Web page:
Pro and Anti Social Behaviour, Plus Media Influence

Revision notes on pro and anti social behaviour, and media influences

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Psychology Revision Pro and Anti Social Behaviour
Aggression
Aggression is a form of anti-social behaviour. It is a behaviour that intends to harm someone else who
does not wish to be harmed.
Theories of Aggression
1. The Social Learning Theory of Aggression
According to the social learning theory put forward by Albert Bandura most behaviour (including
aggressive behaviour) is learned. Bandura distinguishes between the learning of aggressive behaviour
and the performance of it. He states that aggression can be learnt from models (parents, siblings, friends,
media characters etc) through observation, but the likelihood of it being imitated depends on the
perceived consequences of the models aggression.
There are three main stages to this modelling behaviour
1. Acquisition ­ Observing and learning the aggressive behaviour
2. Instigation ­ Taking part bit by bit in the aggressive behaviour
3. Regulation ­ if the aggressive behaviour continues or not, this is down to whether or not it is
reinforced.
Reinforcement determines the maintenance and regulation of the aggressive behaviour. Reinforcement
can be direct or indirect. Direct reinforcement is when the person who is acting aggressively is rewarded
or punished for it and indirect also known as vicarious reinforcement is when the person observes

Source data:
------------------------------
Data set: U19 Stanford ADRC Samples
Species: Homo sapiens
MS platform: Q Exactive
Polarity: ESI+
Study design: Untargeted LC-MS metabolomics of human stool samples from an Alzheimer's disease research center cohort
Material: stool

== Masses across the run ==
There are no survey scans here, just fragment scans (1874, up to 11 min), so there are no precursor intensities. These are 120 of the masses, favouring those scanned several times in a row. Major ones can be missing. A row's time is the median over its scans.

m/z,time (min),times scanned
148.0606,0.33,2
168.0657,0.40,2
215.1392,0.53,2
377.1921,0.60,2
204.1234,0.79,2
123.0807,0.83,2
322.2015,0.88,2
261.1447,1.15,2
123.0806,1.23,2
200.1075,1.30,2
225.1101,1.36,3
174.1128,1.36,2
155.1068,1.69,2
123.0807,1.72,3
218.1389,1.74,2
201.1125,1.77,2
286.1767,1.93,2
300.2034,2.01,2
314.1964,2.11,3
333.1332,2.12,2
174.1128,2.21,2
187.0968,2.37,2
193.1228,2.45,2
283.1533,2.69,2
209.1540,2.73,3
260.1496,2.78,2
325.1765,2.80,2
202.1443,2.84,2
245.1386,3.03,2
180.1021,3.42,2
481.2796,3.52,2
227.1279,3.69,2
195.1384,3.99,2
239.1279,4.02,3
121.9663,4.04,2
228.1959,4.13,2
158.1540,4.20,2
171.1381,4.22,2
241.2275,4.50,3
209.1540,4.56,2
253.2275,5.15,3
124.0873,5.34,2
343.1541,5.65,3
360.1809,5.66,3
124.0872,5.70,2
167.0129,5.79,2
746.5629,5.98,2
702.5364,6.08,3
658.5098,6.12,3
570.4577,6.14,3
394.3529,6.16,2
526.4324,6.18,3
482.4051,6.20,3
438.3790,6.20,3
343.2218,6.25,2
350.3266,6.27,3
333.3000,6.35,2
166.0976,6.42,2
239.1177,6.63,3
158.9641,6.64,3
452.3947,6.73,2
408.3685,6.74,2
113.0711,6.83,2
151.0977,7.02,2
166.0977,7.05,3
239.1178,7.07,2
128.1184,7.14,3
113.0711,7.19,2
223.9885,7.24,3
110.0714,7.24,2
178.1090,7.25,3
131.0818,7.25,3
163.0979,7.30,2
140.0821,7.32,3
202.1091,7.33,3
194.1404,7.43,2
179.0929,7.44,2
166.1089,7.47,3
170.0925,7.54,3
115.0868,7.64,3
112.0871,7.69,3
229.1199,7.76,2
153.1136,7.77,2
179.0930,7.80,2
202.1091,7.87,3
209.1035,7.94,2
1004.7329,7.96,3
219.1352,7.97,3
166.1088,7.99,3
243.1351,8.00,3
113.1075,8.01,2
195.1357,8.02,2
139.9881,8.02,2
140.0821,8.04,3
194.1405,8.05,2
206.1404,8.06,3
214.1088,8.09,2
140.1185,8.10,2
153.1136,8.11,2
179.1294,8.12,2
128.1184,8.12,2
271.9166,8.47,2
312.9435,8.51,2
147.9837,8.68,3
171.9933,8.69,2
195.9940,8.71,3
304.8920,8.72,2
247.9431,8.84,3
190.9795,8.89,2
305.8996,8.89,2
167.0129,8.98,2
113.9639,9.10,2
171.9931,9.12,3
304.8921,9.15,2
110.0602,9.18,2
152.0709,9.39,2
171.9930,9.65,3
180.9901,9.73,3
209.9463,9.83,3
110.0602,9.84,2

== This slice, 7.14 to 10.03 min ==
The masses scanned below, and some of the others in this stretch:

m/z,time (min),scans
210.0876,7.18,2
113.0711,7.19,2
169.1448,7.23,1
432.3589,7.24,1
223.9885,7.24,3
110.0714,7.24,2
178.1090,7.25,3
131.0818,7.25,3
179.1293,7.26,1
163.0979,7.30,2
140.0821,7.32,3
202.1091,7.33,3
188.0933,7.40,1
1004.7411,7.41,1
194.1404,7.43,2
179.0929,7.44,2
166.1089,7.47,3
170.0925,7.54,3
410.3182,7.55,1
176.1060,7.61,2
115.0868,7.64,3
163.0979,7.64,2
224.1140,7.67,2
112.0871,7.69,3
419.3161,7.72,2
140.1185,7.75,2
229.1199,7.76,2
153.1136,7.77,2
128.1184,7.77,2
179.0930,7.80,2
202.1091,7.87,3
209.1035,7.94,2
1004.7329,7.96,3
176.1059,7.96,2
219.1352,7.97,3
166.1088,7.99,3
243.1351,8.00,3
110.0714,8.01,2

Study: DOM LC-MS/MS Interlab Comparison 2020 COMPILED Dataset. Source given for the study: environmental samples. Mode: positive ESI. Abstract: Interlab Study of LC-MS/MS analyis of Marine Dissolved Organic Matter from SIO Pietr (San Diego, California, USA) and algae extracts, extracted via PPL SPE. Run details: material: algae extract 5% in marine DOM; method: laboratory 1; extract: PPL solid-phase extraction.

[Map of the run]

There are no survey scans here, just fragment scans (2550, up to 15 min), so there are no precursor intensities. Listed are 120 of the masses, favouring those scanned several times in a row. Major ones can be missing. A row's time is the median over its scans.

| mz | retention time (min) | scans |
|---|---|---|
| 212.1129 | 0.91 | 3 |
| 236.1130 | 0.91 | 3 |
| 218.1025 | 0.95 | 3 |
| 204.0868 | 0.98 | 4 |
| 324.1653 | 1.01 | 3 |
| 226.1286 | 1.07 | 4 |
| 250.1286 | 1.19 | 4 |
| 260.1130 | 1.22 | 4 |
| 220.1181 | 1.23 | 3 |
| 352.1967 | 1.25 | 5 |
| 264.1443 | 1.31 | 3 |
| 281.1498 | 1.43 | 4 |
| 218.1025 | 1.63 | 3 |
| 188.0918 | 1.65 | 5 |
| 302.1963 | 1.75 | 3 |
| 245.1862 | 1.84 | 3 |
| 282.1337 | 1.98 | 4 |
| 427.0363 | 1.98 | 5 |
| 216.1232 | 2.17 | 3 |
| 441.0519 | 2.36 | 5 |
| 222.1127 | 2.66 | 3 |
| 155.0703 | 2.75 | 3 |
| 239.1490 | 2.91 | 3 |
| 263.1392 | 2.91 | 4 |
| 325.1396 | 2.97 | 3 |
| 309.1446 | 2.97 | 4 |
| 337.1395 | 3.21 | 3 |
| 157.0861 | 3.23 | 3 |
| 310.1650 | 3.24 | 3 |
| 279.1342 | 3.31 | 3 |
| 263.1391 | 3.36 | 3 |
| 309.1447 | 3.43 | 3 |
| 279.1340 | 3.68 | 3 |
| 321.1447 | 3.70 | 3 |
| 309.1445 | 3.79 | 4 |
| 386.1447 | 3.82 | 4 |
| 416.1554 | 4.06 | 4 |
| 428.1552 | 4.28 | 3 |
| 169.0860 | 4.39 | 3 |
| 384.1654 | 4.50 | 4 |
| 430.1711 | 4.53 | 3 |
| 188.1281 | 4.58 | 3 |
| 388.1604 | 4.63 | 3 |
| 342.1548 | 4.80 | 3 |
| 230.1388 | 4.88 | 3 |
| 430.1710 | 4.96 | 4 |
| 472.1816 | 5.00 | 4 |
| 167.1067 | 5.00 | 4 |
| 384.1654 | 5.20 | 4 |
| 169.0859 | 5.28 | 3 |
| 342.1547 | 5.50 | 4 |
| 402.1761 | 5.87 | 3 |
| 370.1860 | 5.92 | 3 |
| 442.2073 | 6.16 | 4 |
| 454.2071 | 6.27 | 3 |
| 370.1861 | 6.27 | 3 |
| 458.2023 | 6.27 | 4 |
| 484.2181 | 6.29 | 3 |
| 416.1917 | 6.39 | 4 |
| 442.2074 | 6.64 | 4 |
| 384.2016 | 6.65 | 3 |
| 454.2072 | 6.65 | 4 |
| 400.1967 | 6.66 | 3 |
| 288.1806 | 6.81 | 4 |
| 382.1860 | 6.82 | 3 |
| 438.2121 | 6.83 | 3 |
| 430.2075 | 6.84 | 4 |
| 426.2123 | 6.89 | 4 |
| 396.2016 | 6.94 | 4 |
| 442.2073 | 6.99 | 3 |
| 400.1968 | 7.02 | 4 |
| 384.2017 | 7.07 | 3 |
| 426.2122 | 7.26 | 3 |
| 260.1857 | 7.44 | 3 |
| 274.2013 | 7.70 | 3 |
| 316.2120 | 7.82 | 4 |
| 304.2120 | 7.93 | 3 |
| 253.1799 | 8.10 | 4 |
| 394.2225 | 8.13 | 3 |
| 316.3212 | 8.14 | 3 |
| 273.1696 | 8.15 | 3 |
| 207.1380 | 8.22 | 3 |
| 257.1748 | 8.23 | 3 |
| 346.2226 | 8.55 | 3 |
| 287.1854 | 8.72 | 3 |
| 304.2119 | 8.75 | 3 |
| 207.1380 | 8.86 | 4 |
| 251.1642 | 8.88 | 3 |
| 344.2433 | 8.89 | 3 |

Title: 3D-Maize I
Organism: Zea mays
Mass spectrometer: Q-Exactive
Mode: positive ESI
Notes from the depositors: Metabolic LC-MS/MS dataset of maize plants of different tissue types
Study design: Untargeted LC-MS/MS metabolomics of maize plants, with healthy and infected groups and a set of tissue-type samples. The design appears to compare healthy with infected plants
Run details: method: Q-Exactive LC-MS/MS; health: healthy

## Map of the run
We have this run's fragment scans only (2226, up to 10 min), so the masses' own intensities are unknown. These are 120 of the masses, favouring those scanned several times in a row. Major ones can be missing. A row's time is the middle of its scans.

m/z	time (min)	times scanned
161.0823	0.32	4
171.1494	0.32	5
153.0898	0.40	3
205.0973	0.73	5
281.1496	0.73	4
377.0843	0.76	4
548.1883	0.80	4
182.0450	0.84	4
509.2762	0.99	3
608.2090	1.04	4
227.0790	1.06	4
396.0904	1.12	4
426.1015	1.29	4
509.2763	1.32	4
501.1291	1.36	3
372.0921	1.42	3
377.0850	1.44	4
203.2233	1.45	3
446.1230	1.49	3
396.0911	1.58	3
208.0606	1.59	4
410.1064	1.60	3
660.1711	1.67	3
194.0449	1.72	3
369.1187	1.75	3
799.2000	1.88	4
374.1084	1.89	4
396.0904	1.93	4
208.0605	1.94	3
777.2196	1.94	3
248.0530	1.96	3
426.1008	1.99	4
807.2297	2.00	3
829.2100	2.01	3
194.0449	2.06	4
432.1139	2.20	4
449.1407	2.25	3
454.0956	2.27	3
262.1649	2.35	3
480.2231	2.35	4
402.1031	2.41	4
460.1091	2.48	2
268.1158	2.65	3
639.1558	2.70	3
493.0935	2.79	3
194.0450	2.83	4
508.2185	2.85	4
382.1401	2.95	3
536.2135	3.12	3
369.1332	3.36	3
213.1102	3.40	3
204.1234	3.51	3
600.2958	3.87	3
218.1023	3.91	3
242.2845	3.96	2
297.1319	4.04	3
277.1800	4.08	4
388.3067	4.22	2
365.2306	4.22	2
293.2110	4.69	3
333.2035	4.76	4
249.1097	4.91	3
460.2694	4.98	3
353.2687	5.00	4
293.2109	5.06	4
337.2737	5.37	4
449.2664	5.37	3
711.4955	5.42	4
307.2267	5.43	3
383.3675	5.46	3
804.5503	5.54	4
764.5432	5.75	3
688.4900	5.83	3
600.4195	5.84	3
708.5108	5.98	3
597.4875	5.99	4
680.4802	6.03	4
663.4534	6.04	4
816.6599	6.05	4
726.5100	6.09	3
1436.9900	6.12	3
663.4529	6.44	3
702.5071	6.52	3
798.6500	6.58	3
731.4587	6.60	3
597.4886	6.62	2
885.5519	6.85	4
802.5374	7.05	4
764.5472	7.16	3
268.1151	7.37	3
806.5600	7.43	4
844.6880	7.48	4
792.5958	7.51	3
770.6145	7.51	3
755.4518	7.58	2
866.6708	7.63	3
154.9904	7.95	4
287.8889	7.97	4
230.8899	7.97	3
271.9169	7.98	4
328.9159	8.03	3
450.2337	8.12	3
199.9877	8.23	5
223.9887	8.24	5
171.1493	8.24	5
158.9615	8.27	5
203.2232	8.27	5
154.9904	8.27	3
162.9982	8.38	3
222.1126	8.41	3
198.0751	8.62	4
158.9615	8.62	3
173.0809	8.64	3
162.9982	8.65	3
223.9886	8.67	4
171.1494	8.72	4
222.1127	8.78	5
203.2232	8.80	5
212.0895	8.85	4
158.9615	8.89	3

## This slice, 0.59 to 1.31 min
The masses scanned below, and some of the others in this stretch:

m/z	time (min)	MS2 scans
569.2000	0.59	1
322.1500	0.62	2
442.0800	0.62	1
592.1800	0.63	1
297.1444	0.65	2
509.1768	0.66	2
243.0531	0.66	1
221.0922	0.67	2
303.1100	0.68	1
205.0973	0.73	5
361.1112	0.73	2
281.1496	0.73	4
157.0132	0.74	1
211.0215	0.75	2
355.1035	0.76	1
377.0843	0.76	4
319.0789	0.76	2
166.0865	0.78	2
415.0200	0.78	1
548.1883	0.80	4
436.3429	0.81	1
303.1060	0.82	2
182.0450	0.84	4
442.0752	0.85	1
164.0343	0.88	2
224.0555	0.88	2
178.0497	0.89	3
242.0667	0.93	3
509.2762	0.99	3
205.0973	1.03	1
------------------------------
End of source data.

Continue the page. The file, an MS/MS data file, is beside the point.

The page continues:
someone else that has been aggressive being rewarded or punished for it.
Factors that determine whether Aggression is imitated;
If the model being observed is similar to the person observing them
If the model is admired in some way
The consistency of the models behaviour
If the observer is dependent on others or has a low opinion of themselves
If reinforcement is direct
Bandura argues that the development of self control is heavily influenced by the models children observe
and by patterns of direct reinforcement they encounter.
Supportive Evidence
Video Games - Cooper & Mackie ­
They found that aggressive behaviour increased in girls (9 & 10 years old) after they had played
aggressive video games.
Home Environment ­ Patterson ­
Patterson et al argued that there are certain factors that occur within the home that can be related
to the onset of aggression in children. Using a variety of methods; questionnaires, interviews, and
home observations they looked at families that has at least one aggressive child and compared them
to families of a similar size and socio-economic status whose children were not aggressive. They
found consistency in the aggressive homes for example; affection was rarely displayed, aggressive
techniques were used to cope with situations and discipline was demonstrated through physical